Neal Marlens and Carol Black — the married couple who created "The Wonder Years" — had been playing around with using a narrator on a screenplay they were writing: “It was something that involved adults,” Black told the Milwaukee Journal in 1988, “and we just found the narration really fun, because you’re building contrast between what people are saying and thinking — what people feel at the time, and what they feel about something later.” Eventually they realized: “Let’s do something about a kid, because that even increases the contrast between the narrator’s perspective and your protagonist’s perspective.’ And from there we just jumped to setting it in 1968.”
Marlens and Black made that leap because they themselves had come of age in the '60s, and they knew firsthand how strange and unforgettable an experience it had been to grow up in a time when the world was changing so rapidly (1968 alone saw the Tet Offensive and the assassinations of Martin Luther King and Bobby Kennedy). Though it told the story of a typical suburban American family, "The Wonder Years" really told the story of a nation, covering topics from feminism to race relations with a light touch that never felt preachy or veered into ABC Afterschool Special territory. “Even though the show was about the most bland, white, middle-class, American family,” says Mills, now an actress on "The Bold and the Beautiful," “the stories were always about something that was universal.”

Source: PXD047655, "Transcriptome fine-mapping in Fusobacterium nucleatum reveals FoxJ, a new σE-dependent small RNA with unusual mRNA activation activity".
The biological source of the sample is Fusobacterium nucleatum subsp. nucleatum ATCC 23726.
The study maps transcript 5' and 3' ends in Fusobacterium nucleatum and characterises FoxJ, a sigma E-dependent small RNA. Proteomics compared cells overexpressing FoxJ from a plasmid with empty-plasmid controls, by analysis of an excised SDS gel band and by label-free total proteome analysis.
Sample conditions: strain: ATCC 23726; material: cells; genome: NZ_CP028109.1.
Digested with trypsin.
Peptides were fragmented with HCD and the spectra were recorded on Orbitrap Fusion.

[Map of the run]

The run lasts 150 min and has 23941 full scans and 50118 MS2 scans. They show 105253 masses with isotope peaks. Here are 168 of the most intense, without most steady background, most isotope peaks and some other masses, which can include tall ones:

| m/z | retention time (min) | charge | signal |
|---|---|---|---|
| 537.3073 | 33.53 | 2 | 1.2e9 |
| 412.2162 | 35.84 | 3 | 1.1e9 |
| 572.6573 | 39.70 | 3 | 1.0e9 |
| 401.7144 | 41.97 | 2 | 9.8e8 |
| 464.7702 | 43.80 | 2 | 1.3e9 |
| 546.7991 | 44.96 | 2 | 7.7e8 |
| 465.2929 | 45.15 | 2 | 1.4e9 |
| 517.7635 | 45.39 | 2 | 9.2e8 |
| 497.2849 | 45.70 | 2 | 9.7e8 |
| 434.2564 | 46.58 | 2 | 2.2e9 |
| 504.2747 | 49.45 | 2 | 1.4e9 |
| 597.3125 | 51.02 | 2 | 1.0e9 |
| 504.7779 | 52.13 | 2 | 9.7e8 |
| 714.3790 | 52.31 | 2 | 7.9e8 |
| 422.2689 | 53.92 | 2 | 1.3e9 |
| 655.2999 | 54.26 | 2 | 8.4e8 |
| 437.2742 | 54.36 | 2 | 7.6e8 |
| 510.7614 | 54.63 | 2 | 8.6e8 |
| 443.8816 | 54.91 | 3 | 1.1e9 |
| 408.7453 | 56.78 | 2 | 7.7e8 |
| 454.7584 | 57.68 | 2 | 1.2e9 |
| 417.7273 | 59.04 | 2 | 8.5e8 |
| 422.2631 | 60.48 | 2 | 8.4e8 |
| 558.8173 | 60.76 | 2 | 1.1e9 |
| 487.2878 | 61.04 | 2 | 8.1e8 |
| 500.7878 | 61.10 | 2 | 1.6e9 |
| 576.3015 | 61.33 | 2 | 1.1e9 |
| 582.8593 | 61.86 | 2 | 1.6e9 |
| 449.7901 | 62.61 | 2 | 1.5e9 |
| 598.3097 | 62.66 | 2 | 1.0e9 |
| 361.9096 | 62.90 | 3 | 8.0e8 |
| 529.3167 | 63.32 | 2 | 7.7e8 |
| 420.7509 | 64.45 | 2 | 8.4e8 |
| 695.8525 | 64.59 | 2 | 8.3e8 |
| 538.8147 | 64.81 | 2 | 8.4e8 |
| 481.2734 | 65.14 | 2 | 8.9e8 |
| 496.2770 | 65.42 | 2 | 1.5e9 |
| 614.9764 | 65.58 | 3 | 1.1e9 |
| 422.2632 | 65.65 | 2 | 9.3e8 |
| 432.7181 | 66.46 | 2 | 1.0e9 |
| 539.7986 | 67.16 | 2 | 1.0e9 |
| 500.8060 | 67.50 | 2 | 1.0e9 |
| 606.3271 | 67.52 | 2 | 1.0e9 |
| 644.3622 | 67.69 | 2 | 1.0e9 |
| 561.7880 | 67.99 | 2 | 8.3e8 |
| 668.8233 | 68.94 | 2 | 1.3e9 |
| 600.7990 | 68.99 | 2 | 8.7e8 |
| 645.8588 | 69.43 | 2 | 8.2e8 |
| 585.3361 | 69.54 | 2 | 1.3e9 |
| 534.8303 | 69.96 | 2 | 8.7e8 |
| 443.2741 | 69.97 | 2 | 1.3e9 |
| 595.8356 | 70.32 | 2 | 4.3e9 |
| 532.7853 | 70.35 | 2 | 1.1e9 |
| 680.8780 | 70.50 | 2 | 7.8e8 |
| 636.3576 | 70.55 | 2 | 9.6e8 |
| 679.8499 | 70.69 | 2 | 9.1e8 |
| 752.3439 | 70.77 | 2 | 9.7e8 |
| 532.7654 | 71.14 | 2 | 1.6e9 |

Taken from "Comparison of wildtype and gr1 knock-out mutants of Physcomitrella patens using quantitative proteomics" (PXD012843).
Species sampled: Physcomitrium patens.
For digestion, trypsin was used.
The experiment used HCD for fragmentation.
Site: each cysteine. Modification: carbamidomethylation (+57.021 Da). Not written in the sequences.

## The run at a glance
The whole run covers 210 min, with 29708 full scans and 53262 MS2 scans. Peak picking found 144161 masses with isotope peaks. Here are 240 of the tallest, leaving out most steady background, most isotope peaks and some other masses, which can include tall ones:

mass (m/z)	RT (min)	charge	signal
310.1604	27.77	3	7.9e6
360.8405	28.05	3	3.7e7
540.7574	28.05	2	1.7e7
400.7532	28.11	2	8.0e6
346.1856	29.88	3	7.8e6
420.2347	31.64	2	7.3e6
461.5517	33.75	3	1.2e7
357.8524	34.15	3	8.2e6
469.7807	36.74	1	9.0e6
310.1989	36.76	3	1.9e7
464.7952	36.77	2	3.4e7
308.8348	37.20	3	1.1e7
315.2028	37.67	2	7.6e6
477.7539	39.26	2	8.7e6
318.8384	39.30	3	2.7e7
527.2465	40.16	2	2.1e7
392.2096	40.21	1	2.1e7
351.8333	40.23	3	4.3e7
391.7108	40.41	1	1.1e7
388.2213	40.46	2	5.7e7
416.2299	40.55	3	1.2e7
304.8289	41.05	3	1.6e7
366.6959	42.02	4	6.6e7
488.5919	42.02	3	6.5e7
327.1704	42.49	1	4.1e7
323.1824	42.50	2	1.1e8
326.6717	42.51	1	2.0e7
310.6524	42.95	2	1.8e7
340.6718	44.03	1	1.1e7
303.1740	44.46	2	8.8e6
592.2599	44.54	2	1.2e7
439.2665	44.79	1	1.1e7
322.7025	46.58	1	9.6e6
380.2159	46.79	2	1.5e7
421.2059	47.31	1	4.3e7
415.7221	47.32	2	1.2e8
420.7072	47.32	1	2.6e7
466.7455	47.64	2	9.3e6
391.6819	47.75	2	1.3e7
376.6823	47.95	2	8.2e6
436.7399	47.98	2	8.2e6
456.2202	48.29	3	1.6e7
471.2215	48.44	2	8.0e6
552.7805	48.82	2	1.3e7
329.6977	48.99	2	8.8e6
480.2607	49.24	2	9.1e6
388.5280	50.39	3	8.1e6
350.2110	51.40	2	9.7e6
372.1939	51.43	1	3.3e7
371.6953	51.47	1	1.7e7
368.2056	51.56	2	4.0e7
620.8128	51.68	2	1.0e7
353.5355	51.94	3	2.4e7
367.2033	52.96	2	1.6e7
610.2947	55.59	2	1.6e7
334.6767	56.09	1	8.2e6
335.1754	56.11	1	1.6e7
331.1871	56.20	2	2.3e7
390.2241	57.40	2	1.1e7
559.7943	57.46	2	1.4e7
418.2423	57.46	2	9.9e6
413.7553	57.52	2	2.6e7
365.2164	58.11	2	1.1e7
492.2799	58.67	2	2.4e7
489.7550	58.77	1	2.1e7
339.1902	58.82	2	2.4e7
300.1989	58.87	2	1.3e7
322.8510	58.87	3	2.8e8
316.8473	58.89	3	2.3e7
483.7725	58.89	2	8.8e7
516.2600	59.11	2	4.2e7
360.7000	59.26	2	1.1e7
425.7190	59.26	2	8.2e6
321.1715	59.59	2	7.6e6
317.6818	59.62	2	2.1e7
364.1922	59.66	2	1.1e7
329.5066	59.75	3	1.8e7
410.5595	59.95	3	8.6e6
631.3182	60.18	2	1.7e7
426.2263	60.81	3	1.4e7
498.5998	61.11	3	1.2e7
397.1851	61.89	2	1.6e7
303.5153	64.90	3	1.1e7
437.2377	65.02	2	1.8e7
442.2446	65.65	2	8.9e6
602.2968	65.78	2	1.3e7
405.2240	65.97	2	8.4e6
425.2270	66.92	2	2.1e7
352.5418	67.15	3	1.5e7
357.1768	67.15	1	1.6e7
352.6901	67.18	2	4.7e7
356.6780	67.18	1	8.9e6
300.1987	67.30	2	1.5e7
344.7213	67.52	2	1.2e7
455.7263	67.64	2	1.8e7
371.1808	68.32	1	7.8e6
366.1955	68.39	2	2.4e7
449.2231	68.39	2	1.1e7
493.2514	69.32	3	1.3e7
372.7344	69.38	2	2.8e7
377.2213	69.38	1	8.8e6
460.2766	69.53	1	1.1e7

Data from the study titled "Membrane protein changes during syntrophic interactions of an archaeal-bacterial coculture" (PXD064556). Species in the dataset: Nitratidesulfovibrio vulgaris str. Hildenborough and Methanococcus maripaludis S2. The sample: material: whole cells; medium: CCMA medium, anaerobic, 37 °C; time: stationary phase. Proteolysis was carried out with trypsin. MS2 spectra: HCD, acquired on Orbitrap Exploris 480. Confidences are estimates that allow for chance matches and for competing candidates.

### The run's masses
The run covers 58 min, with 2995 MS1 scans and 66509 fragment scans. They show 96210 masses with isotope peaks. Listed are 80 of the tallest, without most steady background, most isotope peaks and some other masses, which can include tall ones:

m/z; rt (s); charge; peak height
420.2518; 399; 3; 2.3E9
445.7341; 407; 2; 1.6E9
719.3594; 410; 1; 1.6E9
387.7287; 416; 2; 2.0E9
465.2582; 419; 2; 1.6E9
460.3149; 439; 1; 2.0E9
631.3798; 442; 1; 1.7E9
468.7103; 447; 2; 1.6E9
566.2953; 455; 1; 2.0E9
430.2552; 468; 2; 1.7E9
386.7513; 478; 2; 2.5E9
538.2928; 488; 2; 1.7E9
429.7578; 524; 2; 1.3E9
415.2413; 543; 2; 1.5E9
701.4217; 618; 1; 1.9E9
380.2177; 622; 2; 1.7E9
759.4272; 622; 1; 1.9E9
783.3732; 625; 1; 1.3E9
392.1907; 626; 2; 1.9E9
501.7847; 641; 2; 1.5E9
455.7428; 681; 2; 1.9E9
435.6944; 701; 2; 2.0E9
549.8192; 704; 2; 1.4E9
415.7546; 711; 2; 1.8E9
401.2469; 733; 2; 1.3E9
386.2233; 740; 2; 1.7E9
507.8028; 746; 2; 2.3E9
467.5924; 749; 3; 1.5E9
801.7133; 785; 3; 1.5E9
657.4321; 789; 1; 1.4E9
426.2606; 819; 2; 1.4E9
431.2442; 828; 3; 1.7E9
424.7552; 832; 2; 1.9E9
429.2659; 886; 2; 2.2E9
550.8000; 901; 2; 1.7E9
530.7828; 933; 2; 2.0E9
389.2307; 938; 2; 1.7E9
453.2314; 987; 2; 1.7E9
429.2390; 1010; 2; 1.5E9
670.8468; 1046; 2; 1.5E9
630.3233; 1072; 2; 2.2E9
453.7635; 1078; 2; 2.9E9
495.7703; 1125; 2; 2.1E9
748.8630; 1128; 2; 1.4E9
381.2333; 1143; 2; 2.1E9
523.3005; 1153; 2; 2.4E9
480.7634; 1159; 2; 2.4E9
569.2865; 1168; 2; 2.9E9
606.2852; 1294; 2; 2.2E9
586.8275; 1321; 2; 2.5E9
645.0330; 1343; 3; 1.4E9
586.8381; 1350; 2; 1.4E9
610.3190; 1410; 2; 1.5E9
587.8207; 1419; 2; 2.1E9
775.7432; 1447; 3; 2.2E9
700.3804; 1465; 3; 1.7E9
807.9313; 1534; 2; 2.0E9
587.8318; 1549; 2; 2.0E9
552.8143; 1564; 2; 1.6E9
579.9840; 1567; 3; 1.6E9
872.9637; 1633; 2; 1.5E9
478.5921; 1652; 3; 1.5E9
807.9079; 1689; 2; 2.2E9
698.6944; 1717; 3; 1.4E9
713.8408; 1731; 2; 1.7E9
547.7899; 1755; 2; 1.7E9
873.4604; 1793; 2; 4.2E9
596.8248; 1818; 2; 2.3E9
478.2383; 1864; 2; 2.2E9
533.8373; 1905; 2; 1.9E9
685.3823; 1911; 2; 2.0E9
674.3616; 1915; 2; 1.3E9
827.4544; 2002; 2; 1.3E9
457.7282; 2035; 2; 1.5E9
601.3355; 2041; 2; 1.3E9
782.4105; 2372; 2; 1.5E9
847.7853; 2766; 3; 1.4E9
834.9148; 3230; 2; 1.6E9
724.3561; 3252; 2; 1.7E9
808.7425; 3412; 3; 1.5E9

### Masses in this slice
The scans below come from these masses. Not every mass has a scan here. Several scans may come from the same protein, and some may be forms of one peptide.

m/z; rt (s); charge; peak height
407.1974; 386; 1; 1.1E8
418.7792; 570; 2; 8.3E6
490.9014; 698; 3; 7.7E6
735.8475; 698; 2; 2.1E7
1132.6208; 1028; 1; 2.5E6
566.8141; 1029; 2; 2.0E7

Like, for example, a son’s need to understand his father — an issue explored powerfully in “My Father’s Office” (one of TV Guide’s “100 Greatest Episodes Of All Time”), in which Kevin accompanies his dad to work and gains sympathy for him through the experience. At the end of the day, upon coming home, Jack Arnold trudges in through the door like he always does, loosening his tie — and his son follows him inside in the exact same way, now that he literally knows where his dad is coming from every day. (“That bit where Fred followed me doing the same exact motion — that was actually Fred’s idea,” says Lauria of Savage, who is now a director of shows like "Modern Family" and "Two Broke Girls." “We knew he was going to be a director real early on.”) Through the character of Jack Arnold, "The Wonder Years" taught us about yet another generation: “Contentment was the goal for the mothers and fathers of the baby boomers,” says Lauria, now a star of the sitcom "Sullivan and Son." “They went to work every day, they didn’t complain. They’d lived through the Depression and World War II, and just to have a nice life was a big reward.”